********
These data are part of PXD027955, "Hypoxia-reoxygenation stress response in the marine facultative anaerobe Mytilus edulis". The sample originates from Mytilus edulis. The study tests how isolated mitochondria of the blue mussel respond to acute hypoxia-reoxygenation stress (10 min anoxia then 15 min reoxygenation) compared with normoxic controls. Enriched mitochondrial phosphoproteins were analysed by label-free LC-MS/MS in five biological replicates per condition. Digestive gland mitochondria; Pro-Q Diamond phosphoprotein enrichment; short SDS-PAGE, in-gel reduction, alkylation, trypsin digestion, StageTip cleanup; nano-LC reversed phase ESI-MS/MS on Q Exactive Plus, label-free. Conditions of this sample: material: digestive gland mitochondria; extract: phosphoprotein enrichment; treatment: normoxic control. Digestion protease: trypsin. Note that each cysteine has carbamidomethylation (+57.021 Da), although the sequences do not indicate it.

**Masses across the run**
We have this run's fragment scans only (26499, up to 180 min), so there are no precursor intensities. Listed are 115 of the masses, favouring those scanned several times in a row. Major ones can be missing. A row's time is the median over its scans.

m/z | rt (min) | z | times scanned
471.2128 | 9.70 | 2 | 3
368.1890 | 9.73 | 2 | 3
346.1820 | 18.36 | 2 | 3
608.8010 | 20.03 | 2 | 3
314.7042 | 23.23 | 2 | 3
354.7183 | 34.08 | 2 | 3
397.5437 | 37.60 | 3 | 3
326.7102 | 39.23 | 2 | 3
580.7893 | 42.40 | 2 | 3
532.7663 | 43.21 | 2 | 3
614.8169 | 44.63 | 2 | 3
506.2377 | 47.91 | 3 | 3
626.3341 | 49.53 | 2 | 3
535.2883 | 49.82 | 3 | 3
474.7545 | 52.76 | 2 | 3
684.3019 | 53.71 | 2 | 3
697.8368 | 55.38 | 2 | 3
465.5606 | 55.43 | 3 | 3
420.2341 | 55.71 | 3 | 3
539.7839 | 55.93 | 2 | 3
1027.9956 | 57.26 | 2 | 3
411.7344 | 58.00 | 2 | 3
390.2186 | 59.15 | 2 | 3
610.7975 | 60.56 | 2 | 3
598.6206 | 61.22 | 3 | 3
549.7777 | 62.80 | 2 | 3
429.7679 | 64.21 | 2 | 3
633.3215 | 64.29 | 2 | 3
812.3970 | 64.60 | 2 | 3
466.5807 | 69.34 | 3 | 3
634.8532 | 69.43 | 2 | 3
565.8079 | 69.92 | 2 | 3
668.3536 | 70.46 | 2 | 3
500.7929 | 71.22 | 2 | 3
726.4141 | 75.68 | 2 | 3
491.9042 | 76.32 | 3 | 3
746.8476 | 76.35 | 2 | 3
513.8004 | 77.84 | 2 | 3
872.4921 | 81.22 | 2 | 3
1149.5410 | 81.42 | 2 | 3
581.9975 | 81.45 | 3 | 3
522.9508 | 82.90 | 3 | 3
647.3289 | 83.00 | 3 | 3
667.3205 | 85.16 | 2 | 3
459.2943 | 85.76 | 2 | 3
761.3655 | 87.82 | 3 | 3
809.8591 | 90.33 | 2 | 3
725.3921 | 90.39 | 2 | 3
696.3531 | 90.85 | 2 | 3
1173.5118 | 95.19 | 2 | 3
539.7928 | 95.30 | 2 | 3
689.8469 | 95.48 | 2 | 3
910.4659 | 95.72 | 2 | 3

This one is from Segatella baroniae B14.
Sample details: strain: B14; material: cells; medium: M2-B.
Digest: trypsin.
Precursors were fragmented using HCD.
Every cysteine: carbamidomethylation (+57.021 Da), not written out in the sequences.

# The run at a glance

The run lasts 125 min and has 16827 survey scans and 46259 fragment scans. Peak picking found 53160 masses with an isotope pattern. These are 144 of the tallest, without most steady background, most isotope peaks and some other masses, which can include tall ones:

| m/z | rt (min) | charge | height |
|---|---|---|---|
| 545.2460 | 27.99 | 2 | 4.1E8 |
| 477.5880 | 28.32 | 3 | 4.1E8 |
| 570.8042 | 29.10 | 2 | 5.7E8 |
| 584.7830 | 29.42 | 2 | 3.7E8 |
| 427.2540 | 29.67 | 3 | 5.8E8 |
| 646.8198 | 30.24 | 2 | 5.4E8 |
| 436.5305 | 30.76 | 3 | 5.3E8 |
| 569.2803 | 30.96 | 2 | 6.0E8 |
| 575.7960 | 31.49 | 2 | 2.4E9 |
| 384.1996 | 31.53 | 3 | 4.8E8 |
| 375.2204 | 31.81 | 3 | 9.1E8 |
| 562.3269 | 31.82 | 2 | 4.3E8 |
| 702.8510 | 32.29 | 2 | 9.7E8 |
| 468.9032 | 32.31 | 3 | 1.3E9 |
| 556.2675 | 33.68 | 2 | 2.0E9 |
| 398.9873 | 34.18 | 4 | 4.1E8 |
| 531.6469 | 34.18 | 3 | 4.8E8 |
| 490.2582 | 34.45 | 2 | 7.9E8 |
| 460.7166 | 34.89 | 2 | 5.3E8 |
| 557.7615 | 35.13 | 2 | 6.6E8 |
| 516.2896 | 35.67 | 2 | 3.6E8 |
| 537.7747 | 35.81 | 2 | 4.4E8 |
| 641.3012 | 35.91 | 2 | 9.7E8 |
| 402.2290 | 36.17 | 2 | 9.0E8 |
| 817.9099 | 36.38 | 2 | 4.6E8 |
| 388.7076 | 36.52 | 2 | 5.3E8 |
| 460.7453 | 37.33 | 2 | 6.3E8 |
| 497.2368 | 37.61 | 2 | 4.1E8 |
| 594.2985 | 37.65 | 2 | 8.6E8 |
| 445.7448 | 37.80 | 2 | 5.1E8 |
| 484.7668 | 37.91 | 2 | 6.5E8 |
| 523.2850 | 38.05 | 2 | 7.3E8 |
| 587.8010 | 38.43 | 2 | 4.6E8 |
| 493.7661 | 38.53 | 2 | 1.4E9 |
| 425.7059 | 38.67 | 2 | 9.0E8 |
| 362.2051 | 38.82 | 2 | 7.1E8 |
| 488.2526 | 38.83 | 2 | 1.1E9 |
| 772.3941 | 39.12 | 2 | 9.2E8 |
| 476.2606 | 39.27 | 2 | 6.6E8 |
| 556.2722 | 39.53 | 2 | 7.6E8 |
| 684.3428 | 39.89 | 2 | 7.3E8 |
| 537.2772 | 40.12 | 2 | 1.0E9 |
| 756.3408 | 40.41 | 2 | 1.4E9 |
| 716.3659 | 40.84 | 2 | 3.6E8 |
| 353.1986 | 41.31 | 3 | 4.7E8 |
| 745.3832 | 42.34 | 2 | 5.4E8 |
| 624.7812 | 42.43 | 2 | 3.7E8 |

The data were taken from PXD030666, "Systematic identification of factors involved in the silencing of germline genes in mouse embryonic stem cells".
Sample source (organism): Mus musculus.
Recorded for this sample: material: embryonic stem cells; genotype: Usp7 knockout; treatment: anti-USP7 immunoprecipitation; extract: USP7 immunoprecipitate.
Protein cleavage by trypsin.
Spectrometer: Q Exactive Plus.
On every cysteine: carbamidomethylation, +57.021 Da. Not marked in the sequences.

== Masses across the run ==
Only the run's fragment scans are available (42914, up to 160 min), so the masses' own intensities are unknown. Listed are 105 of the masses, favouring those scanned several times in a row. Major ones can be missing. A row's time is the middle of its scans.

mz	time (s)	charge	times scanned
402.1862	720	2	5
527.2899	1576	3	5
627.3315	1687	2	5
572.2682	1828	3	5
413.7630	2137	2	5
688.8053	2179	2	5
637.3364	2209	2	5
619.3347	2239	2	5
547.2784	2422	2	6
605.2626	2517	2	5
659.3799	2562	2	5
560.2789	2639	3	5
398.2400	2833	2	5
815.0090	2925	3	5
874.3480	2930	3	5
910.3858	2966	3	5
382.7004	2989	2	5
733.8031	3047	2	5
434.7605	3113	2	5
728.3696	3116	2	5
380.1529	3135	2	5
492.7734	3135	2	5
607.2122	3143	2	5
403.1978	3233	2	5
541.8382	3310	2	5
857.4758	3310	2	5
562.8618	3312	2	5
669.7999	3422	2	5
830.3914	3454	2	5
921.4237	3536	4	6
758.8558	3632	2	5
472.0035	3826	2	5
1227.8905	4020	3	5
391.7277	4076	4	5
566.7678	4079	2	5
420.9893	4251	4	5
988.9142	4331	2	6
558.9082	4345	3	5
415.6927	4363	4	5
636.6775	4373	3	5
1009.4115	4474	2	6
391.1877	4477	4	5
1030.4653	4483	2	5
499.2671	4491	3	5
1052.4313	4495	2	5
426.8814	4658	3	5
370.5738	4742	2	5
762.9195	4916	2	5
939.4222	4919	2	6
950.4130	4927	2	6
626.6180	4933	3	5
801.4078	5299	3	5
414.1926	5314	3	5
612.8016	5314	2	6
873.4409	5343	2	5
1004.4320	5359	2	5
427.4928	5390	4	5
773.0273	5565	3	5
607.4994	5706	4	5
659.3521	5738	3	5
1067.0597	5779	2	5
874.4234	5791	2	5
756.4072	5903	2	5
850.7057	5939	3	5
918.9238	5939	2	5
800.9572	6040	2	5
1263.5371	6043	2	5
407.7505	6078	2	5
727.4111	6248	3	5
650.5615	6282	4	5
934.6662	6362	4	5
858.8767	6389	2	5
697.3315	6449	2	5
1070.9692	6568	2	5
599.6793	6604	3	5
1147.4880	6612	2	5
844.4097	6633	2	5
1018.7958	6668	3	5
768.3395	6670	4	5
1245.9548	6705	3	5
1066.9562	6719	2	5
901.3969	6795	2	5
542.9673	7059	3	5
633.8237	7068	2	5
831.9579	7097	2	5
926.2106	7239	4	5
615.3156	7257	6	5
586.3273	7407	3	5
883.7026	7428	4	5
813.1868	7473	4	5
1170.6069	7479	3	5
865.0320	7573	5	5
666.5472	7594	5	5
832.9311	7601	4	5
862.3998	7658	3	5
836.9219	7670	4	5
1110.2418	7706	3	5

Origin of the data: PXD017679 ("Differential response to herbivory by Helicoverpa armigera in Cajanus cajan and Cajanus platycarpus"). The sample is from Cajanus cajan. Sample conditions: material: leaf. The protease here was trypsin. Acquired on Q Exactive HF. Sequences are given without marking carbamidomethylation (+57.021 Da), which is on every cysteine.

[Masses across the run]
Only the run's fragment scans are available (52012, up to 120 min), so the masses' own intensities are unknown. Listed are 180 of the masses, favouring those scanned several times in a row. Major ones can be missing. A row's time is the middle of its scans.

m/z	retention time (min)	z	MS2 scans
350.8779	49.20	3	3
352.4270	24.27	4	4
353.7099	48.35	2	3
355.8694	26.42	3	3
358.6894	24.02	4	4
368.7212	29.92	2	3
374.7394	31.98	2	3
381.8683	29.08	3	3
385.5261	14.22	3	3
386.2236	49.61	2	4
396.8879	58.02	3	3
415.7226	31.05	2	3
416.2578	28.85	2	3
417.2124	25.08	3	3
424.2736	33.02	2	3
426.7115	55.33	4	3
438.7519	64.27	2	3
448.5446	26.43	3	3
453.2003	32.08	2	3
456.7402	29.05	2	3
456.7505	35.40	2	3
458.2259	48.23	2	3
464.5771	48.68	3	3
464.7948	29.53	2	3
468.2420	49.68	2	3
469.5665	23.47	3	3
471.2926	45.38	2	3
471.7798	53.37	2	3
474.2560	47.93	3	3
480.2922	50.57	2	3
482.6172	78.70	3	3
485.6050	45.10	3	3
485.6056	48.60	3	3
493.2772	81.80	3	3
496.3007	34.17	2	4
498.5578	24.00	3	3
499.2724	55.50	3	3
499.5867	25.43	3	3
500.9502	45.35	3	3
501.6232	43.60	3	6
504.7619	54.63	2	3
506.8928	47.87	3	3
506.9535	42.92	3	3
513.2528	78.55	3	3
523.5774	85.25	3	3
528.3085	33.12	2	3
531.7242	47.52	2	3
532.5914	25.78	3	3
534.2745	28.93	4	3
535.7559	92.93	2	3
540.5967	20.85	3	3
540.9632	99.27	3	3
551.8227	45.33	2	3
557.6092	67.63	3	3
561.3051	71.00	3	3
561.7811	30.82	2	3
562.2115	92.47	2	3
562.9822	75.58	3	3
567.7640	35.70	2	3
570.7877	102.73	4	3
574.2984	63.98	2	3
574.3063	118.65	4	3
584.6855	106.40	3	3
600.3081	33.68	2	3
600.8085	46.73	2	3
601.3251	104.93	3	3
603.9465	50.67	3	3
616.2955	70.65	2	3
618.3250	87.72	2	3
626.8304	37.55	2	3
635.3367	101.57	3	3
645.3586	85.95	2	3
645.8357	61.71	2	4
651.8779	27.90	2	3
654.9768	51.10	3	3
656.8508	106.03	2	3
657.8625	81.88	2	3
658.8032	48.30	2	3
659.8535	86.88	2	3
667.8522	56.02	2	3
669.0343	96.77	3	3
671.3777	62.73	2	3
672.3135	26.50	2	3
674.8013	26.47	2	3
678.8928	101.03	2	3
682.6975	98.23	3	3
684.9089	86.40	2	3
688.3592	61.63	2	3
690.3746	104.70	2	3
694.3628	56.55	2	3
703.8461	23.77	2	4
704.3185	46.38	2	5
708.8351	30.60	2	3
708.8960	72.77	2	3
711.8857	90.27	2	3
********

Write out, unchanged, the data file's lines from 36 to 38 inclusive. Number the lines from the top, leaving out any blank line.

565.8079 | 69.92 | 2 | 3
668.3536 | 70.46 | 2 | 3
500.7929 | 71.22 | 2 | 3